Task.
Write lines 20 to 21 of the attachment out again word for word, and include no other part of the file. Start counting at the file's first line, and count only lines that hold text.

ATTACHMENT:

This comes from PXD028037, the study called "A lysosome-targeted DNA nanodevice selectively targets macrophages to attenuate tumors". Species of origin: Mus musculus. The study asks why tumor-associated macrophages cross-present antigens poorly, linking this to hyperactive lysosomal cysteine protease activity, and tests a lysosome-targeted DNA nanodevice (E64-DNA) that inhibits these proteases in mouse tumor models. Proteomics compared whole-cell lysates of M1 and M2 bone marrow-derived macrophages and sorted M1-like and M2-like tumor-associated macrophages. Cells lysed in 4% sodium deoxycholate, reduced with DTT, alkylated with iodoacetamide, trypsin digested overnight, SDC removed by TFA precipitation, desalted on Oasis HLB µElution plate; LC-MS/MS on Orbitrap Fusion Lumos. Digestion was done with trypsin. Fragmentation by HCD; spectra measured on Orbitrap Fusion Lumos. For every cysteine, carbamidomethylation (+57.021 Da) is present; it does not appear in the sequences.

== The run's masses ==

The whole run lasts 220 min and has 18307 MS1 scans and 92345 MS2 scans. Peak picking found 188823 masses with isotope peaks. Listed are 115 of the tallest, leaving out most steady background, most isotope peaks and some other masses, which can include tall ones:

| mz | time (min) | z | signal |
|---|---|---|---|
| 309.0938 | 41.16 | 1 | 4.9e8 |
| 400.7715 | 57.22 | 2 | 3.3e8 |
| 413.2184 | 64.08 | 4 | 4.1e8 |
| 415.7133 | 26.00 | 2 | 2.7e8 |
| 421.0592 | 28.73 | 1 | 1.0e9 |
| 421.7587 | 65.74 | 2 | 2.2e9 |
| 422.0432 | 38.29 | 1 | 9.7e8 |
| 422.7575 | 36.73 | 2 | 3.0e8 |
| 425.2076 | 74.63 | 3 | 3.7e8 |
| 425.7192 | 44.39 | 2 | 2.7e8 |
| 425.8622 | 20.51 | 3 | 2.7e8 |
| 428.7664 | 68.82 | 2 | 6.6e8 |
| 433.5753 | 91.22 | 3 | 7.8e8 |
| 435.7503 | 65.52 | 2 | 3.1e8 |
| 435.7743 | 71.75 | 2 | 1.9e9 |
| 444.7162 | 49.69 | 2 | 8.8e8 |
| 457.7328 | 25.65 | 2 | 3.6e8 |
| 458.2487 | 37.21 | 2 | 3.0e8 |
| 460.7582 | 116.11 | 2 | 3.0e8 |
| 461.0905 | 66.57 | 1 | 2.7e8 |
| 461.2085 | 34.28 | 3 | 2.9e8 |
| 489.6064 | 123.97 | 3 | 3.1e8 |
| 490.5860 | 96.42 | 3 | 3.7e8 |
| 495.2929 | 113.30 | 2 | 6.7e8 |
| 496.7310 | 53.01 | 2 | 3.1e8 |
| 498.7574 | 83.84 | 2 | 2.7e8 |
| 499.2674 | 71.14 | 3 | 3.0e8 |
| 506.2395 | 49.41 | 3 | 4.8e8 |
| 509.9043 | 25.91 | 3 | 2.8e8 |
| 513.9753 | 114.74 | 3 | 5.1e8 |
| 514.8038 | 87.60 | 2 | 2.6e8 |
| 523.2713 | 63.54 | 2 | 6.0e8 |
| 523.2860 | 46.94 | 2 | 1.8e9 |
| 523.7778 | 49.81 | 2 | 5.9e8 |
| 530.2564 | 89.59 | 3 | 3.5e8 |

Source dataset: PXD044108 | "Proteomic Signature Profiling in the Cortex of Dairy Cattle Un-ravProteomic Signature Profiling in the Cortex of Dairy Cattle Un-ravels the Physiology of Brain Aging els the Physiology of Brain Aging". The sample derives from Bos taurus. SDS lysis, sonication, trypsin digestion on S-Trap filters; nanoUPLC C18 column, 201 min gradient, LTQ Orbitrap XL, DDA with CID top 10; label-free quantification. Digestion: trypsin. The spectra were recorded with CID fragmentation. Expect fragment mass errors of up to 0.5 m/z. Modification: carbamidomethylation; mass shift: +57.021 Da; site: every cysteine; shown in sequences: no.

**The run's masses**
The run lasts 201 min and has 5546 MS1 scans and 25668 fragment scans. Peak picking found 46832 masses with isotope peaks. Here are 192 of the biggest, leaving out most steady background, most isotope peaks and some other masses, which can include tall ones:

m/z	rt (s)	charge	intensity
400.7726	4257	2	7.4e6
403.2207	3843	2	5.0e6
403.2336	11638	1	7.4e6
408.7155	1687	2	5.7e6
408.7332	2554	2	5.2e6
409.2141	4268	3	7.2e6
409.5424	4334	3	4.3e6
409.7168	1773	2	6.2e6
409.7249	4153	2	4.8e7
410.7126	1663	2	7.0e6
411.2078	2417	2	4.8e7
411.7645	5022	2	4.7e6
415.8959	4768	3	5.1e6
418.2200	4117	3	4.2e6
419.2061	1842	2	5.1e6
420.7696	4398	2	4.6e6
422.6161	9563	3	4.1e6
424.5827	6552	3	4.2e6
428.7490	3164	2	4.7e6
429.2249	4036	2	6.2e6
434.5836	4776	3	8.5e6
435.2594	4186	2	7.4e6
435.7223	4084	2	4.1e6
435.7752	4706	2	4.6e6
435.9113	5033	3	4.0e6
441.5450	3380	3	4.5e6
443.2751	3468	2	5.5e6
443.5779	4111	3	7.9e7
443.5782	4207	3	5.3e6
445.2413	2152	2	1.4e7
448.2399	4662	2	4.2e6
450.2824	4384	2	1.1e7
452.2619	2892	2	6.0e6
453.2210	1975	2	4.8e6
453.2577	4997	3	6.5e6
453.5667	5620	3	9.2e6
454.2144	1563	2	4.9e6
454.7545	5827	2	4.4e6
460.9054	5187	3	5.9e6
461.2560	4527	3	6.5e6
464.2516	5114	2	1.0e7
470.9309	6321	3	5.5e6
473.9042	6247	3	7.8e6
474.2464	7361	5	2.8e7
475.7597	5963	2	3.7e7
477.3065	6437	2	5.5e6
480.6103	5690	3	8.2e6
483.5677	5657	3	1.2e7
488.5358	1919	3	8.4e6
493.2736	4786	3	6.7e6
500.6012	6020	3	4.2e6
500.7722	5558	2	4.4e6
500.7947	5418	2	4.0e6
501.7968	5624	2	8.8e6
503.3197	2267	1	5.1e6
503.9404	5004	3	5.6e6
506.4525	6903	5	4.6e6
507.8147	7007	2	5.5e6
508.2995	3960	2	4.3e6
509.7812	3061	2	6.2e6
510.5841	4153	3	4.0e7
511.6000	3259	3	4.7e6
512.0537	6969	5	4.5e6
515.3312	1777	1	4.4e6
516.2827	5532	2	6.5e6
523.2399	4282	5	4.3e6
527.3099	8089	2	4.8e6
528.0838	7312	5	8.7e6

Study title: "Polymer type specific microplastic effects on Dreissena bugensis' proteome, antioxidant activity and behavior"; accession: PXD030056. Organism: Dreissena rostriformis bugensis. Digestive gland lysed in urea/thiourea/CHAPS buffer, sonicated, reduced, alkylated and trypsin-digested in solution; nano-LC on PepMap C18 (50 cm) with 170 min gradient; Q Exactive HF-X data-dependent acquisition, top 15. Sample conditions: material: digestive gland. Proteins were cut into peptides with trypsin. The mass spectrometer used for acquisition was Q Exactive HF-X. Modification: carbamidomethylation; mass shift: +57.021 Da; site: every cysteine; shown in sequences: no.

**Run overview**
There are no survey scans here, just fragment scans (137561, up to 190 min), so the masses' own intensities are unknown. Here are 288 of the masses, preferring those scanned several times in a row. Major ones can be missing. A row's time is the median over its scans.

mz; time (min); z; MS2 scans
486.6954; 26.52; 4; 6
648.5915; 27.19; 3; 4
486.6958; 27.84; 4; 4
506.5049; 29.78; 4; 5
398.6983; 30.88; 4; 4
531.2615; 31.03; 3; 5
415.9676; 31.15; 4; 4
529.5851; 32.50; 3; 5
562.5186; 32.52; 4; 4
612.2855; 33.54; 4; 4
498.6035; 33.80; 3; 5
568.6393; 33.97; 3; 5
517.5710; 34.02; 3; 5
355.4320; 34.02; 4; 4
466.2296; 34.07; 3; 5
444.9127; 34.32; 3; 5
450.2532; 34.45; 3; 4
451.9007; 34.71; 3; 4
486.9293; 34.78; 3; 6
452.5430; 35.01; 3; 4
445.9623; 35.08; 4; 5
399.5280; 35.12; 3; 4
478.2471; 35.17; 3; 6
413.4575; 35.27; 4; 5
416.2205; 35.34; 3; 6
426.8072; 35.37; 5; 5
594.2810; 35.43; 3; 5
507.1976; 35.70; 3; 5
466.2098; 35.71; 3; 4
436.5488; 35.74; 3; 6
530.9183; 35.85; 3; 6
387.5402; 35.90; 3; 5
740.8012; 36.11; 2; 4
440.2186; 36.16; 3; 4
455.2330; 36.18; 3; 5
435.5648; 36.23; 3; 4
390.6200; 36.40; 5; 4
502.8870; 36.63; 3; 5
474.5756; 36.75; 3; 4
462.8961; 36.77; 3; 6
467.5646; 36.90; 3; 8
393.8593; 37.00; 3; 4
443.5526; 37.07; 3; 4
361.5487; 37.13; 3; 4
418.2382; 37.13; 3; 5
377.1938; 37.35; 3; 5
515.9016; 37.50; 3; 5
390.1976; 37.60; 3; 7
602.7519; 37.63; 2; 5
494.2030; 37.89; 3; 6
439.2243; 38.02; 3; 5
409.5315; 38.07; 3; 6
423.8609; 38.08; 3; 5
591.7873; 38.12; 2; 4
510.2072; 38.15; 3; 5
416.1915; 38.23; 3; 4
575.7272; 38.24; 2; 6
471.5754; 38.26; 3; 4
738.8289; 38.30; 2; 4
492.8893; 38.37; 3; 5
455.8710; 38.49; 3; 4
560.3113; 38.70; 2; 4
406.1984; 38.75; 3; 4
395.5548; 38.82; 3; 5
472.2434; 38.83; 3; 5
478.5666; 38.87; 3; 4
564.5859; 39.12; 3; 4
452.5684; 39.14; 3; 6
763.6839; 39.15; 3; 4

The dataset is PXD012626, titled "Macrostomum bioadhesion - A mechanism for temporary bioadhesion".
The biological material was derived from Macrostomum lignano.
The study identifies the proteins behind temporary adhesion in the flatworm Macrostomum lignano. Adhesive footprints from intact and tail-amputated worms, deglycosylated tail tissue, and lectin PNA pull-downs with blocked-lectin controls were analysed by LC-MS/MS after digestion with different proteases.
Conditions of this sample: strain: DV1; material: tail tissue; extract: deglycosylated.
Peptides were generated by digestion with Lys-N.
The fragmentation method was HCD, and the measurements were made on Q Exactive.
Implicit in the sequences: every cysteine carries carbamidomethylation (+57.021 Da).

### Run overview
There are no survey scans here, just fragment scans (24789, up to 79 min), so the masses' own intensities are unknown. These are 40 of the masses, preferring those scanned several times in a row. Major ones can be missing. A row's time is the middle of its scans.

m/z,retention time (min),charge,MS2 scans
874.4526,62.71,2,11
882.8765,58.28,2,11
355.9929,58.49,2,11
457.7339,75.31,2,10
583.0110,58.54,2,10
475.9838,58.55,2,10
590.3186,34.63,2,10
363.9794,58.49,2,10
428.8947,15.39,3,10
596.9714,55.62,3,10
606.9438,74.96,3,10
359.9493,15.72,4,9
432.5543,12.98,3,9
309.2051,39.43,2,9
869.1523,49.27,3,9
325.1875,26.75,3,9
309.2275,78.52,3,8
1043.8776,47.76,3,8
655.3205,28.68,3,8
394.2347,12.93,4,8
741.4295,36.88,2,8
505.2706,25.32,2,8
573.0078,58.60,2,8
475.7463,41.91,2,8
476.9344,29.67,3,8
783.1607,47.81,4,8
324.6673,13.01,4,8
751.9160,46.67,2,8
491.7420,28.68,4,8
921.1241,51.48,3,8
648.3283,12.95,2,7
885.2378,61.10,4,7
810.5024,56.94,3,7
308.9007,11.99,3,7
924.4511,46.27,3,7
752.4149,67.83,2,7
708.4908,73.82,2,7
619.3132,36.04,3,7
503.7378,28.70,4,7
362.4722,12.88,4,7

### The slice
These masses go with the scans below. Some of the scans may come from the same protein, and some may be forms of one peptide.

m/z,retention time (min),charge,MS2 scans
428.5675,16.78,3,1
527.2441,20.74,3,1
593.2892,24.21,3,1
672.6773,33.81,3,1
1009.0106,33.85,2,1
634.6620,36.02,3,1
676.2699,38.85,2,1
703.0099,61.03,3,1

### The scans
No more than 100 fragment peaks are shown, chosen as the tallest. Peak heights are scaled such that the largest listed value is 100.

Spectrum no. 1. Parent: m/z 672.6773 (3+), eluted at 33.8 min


| 435.7743 | 71.75 | 2 | 1.9e9 |
| 444.7162 | 49.69 | 2 | 8.8e8 |